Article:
“There are millions of paid caregivers who are earning less than $15 an hour,” the minimum wage floor the campaign is lobbying for, said caregiver Teresa Muldrow of Philadelphia. “And there are millions more who are unpaid.” They’re family members.

“The expanded child care tax credit lifted 30 million people out of poverty in 2021” when lawmakers used it to aid poor- and low-wealth people left with little or no income due to the coronavirus pandemic. “But Congress refused to extend it” though the modern-day plague still afflicts the U.S. Restoring the tax credit and making it permanent is is a Poor People’s Campaign goal.

“Our public schools aren’t funded enough,” said Anam El-Jabali, a Palestinian refugee and mother of five from Chicago’s southwest suburbs. “This is why we demand quality, equitable and diverse schooling.”

“I want folks to understand this is serious,” Barber said. “We march, we organize, we vote. But the one thing we don’t do is quit,” signaling the campaign will continue after Election Day, to hold politicians’ feet to the fire.

“Voting is the guaranteed way to shift public policy—if the masses get together” to elect officeholders who will work to end the plight of the nation’s 140 million-plus poor and low-wealth people, Barber added.

“If the extremists” who oppress the poor “didn’t know this, they wouldn’t be fighting us so hard. They want the lobbyists and the greedy to use the vote,” but not the rest of us.

Mark Gruenberg is head of the Washington, D.C., bureau of People’s World. He is also the editor of the union news service Press Associates Inc. (PAI). Known for his reporting skills, sharp wit, and voluminous knowledge of history, Mark is a compassionate interviewer but a holy terror when going after big corporations and their billionaire owners.El galardonado periodista Mark Gruenberg es el director de la oficina de People’s World en Washington, D.C. También es editor del servicio de noticias sindicales Press Associates Inc. (PAI).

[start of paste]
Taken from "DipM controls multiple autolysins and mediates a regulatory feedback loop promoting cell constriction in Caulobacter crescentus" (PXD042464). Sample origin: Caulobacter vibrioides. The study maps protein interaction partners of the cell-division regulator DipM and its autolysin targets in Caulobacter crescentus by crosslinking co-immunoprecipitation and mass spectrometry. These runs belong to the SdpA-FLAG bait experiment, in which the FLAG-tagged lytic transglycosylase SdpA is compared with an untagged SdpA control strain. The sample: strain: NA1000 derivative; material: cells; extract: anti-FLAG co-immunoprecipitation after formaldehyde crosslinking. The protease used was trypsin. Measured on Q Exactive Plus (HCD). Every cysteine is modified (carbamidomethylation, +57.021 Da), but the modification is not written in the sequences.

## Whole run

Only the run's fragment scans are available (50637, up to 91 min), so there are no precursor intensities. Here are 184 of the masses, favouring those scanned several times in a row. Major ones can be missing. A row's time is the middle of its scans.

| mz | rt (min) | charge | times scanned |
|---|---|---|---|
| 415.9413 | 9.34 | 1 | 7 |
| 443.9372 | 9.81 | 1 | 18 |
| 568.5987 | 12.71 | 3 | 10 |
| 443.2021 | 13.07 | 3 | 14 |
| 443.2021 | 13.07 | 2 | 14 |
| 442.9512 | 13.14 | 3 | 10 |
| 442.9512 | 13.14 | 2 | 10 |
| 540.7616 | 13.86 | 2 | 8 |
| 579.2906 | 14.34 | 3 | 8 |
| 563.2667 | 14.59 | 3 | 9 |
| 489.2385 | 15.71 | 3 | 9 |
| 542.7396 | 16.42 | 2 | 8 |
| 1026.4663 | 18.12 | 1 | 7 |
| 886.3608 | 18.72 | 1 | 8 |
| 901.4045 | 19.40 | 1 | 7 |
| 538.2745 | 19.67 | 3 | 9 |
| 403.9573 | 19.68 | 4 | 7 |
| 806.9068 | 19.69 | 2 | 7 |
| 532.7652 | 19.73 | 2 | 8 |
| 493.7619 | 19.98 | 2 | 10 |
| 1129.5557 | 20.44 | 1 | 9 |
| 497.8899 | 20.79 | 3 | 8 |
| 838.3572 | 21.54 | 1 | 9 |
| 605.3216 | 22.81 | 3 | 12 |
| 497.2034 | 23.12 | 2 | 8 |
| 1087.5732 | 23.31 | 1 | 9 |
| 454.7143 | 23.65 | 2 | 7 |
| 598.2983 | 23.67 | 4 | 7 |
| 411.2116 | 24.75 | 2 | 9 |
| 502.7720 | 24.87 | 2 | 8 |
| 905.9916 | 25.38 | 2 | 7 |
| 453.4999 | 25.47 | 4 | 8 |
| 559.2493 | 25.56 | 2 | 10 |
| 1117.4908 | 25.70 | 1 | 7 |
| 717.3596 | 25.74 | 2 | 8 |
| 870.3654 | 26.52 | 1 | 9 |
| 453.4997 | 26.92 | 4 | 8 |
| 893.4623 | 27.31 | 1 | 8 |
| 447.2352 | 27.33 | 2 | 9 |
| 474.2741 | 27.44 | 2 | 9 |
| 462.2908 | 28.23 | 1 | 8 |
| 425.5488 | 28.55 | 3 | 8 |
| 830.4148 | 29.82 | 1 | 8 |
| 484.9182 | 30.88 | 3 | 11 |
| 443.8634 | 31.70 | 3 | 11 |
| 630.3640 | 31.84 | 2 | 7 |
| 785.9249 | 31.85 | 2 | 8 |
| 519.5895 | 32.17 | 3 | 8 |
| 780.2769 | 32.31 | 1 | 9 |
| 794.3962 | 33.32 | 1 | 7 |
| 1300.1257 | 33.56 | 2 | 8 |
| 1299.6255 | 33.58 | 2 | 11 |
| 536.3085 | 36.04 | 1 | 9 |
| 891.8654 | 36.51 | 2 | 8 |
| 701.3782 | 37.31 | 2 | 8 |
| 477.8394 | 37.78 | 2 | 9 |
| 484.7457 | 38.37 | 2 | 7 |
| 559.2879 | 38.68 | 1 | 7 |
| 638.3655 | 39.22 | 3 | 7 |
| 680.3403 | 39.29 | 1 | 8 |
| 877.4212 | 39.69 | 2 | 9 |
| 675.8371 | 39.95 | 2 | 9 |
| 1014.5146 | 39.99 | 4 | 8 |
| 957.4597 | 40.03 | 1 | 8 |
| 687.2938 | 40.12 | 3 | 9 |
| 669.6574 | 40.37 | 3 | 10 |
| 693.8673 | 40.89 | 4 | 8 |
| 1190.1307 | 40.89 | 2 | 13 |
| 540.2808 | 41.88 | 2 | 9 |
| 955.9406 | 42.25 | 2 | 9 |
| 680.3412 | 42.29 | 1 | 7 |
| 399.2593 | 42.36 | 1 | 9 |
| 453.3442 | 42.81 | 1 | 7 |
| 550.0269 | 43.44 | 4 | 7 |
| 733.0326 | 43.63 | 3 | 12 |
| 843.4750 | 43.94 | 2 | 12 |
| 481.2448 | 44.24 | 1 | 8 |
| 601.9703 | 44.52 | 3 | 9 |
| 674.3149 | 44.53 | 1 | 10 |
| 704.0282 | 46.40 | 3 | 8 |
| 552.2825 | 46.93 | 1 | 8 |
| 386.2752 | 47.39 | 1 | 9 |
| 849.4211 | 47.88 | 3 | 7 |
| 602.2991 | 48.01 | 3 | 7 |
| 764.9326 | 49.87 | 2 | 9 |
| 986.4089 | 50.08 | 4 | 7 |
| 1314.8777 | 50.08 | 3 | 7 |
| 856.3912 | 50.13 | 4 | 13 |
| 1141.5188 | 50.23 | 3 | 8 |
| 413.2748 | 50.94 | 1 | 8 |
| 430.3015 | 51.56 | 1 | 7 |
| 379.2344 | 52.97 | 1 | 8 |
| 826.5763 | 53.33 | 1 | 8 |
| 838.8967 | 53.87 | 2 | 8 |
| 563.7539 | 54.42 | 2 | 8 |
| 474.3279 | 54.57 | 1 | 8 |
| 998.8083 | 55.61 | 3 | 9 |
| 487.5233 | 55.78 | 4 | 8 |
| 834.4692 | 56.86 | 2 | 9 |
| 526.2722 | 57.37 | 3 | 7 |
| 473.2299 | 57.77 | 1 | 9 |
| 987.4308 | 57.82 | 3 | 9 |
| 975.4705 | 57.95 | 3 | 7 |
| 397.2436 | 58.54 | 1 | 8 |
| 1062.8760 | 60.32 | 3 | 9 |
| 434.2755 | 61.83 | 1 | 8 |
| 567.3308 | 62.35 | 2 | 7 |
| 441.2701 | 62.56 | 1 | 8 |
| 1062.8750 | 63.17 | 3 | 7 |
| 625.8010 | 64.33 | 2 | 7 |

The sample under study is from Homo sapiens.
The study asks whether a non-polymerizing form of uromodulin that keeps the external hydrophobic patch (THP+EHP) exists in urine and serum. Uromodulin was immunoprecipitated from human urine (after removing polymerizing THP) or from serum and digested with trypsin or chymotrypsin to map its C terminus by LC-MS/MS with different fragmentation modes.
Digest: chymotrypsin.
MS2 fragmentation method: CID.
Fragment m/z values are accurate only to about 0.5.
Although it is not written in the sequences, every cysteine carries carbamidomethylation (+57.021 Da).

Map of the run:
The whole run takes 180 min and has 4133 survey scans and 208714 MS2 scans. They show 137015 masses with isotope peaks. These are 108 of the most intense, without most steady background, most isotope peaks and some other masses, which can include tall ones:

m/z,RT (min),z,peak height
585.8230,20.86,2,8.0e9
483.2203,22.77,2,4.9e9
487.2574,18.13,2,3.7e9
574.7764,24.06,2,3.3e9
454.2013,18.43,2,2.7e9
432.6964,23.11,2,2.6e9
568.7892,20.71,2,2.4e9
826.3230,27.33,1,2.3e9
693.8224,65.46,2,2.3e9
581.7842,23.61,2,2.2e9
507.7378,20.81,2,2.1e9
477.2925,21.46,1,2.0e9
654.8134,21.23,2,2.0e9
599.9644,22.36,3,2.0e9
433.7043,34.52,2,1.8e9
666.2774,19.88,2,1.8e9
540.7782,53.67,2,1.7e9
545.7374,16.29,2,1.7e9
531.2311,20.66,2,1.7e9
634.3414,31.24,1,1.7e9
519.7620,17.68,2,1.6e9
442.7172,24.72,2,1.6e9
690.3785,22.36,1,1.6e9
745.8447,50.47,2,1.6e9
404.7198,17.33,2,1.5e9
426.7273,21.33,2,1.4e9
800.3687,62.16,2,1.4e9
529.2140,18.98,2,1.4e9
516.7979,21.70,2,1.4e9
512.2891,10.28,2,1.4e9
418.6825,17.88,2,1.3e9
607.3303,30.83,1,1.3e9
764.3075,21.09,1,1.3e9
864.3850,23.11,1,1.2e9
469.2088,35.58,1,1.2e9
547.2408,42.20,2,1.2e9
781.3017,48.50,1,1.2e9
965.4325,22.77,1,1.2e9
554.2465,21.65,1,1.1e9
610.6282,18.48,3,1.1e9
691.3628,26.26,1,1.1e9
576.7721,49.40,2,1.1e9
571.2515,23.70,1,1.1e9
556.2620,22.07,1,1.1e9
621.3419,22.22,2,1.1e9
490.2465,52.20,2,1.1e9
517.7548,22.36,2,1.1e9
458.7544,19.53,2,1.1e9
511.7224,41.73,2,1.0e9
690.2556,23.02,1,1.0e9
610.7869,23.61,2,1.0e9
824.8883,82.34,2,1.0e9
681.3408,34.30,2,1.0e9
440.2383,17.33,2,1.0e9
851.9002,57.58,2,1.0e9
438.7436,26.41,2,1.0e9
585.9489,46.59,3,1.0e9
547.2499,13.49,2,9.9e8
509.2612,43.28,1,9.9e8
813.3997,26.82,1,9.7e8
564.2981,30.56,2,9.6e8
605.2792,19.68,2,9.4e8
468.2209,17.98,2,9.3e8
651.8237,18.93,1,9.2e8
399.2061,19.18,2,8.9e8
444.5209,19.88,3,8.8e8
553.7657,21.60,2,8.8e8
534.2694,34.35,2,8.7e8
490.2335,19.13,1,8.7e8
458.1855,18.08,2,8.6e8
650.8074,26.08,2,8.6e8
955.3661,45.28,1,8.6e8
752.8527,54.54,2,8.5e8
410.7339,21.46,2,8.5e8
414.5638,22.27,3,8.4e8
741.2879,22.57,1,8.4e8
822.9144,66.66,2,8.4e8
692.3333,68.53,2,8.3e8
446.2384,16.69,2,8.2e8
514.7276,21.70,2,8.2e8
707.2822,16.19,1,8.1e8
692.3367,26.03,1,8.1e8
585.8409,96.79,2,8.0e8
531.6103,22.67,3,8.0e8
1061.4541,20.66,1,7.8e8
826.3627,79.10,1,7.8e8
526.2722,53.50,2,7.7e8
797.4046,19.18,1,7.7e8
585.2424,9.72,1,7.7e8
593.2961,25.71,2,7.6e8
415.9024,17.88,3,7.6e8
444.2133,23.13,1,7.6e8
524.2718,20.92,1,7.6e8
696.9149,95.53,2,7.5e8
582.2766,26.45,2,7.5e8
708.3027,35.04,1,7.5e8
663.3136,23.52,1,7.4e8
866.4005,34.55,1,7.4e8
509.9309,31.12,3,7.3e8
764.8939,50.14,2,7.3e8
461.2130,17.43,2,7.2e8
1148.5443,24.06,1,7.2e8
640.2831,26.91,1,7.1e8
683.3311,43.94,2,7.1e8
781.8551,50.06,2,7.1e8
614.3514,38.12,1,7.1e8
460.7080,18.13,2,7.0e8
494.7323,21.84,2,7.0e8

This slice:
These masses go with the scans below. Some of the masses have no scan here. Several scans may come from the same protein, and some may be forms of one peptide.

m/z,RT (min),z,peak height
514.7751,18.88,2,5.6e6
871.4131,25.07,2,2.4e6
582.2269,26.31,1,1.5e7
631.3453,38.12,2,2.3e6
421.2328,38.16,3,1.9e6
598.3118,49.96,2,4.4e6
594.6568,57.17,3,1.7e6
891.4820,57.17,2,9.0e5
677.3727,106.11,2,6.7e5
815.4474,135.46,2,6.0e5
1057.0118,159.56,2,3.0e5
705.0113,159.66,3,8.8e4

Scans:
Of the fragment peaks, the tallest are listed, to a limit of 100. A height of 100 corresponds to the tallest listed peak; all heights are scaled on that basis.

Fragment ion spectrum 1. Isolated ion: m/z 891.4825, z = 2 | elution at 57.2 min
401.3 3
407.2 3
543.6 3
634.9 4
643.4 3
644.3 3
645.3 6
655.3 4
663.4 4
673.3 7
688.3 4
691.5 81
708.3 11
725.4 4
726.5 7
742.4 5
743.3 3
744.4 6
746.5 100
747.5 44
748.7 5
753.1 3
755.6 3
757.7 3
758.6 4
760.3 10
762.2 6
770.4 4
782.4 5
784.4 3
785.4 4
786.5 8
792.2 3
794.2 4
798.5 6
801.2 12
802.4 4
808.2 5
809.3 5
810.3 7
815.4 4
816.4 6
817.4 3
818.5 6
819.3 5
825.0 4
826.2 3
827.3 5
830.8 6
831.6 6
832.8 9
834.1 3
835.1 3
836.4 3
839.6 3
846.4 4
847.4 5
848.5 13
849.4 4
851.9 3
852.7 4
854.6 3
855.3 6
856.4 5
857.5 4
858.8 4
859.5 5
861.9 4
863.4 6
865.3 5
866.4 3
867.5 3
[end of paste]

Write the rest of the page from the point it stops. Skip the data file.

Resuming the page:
People’s World, November 4, 2022,

Elections 2022: No time to let up in the fight against fascism / by Jarvis Tyner

The Trump forces have spent billions of corporate dollars to rob the people of their means to fight for their basic rights, including the right to vote. They are stepping up propaganda, gerrymandering, and the disenfranchisement of citizens. They are trying to eliminate any peaceful paths to real economic and social justice.

Through his actions and words, Trump proves every day that he is undeniably a committed fascist. The media is full of private discussions he has had with his top officials where he admits his admiration for Adolf Hitler. Who does that?! And who welcomes Nazis to their rallies, or permits them to make Nazi salutes at their meetings?

Trump has financed and legitimized political violence. He has destroyed the Republican Party by making it an openly fascist party, and has built his despicable movement by promoting vile racism, anti-Semitism, male supremacy, and hatred of LGBTQ people, immigrants, and foreigners. He has financed and promoted a most dangerous gang of right-wing thugs, who tried to steal an election and carry out a coup under his direction.

As we vote, we must remember that voter suppression and red-baiting are designed to demoralize and splinter movements, to turn us against each other and a people’s agenda.

Most importantly, we must remember—and refuse to forget—that these efforts are unbelievably cruel, because they are targeted directly at the people whose very lives are at risk. They are targeted at victims of class exploitation, racial, gender, and sexual brutality. They are targeted at those trying to survive in the ghettos and barrios, the elderly, the children, the incarcerated, and the victims of poverty. They are targeted at many tens of millions in impoverished communities who are denied their right to clean air and water, free medical care, dignified affordable housing, and to a free, high-quality education.

It is a left agenda that supports these rights, making it the only agenda that the people will support. That is why the right and its media are flailing, and, like the old German Nazis and other fascist movements around the world, the far right and their media are using anti-communism to unite the center-right with themselves.